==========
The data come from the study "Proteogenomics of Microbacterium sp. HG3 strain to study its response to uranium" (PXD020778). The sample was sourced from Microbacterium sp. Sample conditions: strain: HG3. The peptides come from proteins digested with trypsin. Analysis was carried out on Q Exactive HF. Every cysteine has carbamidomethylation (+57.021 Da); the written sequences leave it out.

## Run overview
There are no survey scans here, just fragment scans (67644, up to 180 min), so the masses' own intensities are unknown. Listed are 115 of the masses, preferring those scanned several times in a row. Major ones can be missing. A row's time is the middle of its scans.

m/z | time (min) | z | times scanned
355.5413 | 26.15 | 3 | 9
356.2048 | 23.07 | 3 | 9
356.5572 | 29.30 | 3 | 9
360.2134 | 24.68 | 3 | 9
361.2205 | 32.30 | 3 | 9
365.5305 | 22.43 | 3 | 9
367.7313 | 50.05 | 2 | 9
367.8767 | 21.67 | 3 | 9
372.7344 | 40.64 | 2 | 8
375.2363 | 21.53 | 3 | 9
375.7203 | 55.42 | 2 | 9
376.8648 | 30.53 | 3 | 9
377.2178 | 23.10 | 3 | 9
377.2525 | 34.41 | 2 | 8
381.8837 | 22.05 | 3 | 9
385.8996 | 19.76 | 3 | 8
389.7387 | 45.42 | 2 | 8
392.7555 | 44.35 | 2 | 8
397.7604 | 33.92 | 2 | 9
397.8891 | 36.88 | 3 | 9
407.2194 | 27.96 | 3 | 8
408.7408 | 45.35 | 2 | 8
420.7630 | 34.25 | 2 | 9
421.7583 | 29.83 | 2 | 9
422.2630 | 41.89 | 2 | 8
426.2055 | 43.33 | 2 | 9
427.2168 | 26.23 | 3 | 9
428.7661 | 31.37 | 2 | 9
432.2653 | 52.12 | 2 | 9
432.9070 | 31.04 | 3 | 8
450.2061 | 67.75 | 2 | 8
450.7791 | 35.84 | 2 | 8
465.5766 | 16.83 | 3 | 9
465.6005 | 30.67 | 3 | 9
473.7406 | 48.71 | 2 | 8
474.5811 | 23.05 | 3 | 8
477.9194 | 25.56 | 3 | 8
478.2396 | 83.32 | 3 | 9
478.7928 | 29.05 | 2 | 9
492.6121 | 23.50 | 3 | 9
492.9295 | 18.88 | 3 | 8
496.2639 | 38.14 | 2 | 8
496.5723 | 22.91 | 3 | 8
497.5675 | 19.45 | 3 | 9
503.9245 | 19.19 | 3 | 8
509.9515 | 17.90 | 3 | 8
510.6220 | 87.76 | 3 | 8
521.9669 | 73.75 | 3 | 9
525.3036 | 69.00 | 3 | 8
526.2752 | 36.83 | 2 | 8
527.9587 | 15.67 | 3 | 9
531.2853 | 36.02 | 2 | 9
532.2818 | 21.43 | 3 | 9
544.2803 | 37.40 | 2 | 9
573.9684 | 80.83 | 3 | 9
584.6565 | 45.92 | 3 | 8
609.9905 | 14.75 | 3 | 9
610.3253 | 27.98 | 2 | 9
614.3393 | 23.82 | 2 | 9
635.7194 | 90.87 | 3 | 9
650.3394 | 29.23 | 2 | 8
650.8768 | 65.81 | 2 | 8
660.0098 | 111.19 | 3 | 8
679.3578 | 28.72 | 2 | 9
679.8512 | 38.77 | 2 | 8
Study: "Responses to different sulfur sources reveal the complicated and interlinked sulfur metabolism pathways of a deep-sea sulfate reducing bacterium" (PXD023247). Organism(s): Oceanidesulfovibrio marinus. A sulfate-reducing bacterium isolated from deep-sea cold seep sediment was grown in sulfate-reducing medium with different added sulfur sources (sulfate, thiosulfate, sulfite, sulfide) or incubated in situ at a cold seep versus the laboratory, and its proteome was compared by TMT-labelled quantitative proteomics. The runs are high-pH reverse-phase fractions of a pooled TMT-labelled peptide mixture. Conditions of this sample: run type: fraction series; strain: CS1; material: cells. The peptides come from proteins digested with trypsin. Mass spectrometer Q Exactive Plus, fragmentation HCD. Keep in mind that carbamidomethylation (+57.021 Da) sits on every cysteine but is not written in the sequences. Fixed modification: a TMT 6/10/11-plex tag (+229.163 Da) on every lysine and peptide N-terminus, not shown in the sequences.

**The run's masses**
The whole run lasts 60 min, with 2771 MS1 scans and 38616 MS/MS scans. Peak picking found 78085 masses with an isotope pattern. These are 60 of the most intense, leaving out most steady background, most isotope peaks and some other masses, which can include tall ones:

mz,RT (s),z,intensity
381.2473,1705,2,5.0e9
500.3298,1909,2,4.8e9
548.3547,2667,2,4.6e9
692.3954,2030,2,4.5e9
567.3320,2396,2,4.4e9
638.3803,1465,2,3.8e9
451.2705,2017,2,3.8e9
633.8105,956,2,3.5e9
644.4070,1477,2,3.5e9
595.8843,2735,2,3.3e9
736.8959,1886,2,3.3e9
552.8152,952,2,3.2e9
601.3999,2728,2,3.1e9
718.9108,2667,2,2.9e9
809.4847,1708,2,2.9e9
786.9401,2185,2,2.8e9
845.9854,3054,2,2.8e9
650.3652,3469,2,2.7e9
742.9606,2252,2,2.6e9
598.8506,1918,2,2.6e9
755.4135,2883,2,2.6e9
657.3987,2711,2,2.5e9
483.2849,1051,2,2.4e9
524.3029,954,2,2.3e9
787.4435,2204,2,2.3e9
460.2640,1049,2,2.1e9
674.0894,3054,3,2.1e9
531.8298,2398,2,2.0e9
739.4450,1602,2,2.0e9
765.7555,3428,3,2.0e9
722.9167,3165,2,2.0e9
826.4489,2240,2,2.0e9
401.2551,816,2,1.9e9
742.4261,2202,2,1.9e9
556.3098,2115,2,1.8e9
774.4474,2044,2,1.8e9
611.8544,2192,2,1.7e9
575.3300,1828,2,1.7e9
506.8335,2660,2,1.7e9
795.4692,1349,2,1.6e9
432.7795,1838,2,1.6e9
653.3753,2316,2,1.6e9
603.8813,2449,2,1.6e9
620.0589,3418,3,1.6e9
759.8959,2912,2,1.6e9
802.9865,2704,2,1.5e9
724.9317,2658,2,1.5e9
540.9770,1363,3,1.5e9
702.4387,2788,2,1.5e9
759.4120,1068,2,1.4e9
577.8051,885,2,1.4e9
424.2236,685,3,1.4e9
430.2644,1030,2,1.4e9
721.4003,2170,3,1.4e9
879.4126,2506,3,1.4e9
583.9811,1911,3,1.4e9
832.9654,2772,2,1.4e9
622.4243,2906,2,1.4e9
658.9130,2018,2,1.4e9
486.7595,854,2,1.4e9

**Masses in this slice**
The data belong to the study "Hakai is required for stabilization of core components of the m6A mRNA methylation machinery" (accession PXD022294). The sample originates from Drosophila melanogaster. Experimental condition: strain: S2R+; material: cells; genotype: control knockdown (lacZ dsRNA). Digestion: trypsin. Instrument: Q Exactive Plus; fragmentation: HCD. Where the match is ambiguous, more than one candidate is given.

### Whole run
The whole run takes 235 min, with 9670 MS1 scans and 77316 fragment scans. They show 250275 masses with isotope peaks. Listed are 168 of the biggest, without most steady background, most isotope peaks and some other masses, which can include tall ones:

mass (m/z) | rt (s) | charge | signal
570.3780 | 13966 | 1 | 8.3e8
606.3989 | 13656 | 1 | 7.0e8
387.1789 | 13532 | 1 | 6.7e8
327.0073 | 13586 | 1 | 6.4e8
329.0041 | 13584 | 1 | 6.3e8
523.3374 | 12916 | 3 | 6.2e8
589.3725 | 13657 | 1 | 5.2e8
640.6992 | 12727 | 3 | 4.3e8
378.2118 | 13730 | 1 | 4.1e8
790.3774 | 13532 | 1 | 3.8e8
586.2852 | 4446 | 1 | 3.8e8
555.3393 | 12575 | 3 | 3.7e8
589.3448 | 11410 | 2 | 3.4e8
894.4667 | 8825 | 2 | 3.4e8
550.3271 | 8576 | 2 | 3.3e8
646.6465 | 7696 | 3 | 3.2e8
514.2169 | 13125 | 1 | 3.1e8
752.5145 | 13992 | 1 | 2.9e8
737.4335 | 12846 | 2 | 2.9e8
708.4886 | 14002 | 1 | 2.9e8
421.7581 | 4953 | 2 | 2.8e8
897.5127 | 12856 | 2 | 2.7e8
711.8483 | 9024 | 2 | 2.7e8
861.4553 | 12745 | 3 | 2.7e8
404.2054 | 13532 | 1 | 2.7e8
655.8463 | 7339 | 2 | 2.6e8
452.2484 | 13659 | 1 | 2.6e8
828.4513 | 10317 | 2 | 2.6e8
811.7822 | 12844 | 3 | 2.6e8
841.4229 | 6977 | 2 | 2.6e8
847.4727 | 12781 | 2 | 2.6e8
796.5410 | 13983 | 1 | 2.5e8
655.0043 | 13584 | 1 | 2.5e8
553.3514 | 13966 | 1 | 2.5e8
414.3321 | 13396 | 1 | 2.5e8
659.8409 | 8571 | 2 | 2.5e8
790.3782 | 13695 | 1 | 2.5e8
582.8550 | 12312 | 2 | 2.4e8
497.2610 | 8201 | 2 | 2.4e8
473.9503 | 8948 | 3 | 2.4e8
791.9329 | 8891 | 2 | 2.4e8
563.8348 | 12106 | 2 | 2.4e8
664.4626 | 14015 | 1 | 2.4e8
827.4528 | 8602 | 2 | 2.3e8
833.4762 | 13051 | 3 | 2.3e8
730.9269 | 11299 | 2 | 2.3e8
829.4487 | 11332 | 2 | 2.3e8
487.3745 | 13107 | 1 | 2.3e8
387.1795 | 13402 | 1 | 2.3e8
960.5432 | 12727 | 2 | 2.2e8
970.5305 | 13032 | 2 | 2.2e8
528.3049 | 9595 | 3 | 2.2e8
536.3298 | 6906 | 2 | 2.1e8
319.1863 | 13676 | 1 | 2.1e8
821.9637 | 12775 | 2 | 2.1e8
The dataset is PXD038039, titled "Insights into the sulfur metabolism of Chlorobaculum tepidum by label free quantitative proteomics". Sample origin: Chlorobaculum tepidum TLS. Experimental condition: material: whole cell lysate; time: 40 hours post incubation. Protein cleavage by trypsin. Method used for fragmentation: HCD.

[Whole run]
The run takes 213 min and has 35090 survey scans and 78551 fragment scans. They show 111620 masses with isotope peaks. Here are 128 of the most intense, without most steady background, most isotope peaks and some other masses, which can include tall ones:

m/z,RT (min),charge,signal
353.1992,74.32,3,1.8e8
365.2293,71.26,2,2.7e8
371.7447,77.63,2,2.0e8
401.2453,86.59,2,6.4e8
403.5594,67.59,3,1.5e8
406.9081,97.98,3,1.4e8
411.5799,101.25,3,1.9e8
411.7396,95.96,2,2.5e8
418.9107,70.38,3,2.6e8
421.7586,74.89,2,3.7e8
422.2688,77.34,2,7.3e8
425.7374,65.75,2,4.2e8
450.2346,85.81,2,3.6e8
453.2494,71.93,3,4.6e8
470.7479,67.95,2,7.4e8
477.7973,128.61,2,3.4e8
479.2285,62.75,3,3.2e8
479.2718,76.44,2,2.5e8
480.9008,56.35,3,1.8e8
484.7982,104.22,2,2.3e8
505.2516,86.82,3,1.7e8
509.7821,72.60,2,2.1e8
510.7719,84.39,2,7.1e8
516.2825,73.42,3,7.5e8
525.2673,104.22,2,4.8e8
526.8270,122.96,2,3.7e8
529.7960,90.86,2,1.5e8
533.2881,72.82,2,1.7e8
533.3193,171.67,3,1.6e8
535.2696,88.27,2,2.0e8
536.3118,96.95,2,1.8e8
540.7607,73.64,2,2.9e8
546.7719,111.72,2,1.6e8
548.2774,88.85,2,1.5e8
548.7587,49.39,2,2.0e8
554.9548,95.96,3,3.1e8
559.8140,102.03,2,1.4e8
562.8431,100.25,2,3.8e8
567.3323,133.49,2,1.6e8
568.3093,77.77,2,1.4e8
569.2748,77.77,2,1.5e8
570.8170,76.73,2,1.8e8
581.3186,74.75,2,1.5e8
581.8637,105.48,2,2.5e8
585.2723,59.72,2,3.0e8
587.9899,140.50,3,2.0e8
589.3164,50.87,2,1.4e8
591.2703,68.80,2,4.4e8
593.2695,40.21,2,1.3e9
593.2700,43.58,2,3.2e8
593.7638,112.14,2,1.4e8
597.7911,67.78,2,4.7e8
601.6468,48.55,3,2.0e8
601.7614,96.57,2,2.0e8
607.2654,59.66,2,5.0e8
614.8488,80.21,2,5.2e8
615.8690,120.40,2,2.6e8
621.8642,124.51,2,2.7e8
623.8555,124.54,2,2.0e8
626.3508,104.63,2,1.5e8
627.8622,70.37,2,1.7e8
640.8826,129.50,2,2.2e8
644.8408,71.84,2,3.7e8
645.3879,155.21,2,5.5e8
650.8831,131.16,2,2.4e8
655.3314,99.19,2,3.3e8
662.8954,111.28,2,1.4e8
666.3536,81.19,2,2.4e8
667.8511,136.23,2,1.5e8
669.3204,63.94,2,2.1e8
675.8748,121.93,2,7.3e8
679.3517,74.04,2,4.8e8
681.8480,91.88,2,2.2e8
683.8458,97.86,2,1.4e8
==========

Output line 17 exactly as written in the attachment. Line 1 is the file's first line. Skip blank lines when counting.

377.2178 | 23.10 | 3 | 9